Pardon me, but let’s start this out with a personal question: Have you been tested for HIV? If you’re aged between 13 and 64 years old then it’s recommended by the Centers for Disease Control and Prevention (CDC) that you get tested for it at least once. Time’s a-tickin’.
If you’re a little frightened about your physical health right now, that’s good—it means you want to look after yourself and those around you. Do yourself one better and check out I’m Positive—it should prove more persuasive than I, being a free interactive narrative about a guy called Tim as he contracts, gets tested for, and lives with HIV.
The mini-games have you subscribe to the necessary actions in the process of being diagnosed with HIV. You swab your lower and upper gums to get the results from a personal testing kit. You have blood drawn from your arm at the clinic (and can choose to see the needle penetrate the skin, or stare out the window). Afterwards, you go through the daily ritual of taking a pill to keep HIV down so that it doesn’t develop into AIDS.
But the most effective part of the game for me is delivered in its passages of texts. These are conversations with the nurse at the clinic, whom you can ask questions about HIV and AIDS: how you might have contracted it, what it does to your body, the many stigmas surrounding it that prevent people from getting tested, and the medication required to keep it at bay. Just being able to ask someone these questions and get knowledgeable answers without judgement was, for me, a relief and an eye-opener.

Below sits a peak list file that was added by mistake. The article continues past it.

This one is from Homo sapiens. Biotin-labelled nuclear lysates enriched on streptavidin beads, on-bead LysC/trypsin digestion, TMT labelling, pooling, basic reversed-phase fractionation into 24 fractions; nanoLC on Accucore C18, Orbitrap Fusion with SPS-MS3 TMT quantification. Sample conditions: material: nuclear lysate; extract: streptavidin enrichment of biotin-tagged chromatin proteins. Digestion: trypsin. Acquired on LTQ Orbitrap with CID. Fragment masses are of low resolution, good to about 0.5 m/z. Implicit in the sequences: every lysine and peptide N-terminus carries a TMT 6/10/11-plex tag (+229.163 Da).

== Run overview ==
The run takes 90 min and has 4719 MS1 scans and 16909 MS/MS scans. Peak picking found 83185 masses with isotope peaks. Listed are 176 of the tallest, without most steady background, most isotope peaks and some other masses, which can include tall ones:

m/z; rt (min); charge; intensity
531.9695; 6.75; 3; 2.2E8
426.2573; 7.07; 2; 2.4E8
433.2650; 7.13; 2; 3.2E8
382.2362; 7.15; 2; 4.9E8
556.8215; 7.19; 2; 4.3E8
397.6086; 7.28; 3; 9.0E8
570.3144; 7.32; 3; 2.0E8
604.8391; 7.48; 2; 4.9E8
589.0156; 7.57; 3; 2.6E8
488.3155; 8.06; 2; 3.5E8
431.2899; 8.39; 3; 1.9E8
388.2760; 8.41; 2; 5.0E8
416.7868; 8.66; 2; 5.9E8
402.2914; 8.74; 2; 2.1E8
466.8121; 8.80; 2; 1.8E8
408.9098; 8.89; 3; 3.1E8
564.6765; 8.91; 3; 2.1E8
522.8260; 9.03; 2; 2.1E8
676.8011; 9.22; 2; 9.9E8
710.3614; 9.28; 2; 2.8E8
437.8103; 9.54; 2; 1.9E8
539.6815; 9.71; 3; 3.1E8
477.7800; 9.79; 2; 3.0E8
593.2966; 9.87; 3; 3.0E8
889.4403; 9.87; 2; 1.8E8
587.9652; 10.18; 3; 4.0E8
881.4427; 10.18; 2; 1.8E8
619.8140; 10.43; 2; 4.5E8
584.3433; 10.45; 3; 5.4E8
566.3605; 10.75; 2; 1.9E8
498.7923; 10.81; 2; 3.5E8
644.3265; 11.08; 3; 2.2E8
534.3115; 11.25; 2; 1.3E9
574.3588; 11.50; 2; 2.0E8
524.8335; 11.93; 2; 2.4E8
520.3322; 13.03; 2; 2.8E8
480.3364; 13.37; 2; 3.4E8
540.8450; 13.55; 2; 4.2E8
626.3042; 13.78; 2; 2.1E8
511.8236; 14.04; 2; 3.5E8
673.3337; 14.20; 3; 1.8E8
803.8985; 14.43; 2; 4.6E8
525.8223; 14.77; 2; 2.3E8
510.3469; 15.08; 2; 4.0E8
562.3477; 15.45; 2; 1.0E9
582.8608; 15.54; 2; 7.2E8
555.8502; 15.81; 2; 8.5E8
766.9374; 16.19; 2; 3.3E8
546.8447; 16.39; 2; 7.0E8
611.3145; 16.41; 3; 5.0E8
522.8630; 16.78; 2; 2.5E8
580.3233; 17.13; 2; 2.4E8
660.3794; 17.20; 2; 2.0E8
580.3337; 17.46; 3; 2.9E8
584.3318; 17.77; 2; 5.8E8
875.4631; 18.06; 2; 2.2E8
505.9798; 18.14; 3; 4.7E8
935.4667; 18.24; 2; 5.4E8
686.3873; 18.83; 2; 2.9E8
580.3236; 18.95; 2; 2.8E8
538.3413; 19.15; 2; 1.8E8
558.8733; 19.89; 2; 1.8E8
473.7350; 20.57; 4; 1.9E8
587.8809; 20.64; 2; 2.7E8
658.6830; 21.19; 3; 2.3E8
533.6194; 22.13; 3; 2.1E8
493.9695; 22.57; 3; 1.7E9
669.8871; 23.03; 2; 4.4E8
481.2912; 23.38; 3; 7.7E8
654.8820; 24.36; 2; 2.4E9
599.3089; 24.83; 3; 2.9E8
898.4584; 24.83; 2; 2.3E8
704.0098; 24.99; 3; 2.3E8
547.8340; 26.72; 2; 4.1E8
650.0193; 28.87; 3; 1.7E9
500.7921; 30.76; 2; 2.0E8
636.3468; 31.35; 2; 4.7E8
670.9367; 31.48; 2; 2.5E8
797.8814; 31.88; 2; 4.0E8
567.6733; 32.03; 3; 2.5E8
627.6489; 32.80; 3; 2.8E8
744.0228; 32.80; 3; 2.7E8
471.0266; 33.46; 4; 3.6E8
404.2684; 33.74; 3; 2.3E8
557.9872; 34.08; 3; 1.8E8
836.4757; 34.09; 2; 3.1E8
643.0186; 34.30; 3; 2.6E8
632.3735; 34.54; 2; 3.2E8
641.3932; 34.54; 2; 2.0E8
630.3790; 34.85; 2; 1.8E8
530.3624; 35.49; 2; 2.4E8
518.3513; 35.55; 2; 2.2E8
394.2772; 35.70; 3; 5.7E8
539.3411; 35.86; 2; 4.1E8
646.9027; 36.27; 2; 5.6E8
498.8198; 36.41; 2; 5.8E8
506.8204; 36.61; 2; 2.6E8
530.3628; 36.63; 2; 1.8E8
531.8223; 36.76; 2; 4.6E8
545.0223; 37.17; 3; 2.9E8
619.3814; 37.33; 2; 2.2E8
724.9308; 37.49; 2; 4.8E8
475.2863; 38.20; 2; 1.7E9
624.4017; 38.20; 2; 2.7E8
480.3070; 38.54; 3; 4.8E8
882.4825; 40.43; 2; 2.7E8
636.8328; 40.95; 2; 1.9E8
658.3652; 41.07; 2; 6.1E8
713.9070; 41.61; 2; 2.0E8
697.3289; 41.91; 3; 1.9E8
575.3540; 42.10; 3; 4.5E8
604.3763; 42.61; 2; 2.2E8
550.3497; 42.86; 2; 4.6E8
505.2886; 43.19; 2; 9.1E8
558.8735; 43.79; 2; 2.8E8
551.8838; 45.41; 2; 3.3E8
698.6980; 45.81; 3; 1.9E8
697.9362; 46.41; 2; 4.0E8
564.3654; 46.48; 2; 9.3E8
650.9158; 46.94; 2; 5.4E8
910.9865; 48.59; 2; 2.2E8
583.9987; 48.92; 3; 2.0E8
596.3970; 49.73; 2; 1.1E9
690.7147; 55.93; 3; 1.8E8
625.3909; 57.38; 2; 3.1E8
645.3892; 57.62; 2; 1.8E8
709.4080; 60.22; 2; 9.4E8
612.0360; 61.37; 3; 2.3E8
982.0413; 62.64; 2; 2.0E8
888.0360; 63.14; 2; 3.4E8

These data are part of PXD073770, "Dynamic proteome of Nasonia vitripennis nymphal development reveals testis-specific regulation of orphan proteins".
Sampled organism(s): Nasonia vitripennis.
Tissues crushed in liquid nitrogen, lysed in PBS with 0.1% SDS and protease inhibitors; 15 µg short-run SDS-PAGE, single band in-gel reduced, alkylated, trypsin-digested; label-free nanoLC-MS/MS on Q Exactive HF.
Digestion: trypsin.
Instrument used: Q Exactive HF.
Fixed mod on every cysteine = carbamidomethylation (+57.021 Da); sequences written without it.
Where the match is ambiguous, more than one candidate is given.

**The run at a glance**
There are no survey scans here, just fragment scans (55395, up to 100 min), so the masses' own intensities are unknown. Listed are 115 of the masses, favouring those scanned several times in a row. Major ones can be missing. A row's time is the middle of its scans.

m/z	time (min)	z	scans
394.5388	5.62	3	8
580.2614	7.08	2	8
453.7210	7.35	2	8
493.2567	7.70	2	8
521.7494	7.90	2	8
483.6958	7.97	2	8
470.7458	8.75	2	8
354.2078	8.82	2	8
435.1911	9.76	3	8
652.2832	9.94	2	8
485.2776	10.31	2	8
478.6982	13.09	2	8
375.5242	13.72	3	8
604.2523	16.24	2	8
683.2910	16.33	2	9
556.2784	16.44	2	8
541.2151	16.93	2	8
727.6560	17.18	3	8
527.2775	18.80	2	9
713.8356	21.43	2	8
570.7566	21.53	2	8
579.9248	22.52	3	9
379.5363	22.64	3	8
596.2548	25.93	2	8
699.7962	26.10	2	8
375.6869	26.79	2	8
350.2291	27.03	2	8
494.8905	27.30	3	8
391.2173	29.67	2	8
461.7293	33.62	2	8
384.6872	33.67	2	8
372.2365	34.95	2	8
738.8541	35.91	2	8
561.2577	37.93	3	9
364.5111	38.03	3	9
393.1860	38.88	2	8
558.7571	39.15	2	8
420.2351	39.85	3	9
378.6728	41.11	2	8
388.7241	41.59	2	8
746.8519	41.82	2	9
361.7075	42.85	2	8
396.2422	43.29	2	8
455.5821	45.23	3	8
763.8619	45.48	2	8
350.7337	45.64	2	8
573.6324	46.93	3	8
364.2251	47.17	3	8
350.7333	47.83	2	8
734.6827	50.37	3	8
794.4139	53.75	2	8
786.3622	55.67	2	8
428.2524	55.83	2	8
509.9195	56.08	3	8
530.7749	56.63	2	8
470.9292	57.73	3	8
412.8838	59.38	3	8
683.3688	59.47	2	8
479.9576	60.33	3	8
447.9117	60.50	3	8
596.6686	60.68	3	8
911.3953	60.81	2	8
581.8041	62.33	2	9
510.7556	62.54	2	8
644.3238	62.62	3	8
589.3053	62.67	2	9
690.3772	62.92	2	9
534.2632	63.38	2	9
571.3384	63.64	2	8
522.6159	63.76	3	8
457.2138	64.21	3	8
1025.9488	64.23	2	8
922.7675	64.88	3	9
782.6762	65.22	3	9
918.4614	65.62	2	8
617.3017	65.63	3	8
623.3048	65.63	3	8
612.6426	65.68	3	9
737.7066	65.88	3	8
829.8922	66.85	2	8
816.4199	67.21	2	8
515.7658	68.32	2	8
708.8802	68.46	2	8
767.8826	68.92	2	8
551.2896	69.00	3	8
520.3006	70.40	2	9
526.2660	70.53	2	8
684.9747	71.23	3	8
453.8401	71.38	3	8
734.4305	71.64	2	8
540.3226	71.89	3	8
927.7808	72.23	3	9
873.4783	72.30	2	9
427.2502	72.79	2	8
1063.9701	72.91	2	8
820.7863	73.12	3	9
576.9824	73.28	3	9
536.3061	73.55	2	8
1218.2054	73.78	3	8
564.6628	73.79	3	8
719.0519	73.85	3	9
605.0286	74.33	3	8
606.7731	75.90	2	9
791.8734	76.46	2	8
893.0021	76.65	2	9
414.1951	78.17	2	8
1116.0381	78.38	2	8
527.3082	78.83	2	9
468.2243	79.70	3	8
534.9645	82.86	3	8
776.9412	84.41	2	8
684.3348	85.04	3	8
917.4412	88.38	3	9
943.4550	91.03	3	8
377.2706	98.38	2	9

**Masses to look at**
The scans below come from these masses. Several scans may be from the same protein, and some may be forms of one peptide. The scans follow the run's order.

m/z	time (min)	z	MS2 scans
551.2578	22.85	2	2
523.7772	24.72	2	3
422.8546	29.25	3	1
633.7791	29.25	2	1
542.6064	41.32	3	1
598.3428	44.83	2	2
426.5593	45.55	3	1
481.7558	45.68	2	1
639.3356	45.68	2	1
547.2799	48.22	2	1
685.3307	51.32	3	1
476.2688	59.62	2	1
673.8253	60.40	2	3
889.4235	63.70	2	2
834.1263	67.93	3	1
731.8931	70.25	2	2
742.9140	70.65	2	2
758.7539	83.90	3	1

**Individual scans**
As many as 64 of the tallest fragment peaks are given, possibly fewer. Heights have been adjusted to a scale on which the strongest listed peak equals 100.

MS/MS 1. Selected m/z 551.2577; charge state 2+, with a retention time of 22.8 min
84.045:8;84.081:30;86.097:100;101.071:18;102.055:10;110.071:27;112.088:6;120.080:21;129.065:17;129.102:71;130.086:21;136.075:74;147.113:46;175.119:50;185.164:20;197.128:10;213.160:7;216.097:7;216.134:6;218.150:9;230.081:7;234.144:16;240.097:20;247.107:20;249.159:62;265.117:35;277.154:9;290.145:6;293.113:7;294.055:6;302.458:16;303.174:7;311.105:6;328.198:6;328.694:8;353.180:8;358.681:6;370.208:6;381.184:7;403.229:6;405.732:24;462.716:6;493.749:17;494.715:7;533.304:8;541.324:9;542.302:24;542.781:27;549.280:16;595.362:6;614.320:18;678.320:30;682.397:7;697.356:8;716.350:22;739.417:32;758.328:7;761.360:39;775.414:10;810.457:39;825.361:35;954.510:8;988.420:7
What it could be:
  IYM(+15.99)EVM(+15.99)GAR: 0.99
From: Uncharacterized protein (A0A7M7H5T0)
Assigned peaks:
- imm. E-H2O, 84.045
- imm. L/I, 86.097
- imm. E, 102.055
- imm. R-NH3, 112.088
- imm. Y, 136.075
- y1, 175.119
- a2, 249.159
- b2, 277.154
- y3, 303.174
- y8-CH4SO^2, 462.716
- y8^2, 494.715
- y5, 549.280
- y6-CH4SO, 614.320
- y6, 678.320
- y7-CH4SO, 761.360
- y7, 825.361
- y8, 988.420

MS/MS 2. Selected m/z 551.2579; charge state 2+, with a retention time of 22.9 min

While growing up, my parents had the idea—as with many others—that HIV and AIDS was a “gay disease.” And they passed this idea on to me (it’s not, of course; we’re all at risk). The difference was that they’re heterosexual and I’m pansexual. I had always suspected that I wasn’t straight, and so this belief held by my parents had manifested in my mind as something horrific lingering over my secret. I feared that if I had committed to a gay relationship of any kind that I’d immediately contract the disease. Likewise, if I decided to be tested for HIV, then I feared that the decision would out my sexuality before I was ready.
That’s all in the past for me now, it exists only as a teenager’s many qualms with the world, but I’ve no doubt that there are others out there right now with the same mindset as I had. And so the importance of I’m Positive as an accessible conduit for relieving these fears, and educating people, cannot be understated in my eyes. And the team that made it seem to think the same way.
“We want to encourage people to get tested, reduce the stigma, and increase knowledge about HIV,” they write on the game’s website. It also reveals there that I’m Positive was originally created for the CDC &
It’s done its job for me, at least. I’m getting myself down to a clinic as soon as possible, still slightly nervous, but much more at ease with the whole process of being tested for HIV. And all thanks to a videogame, of all things.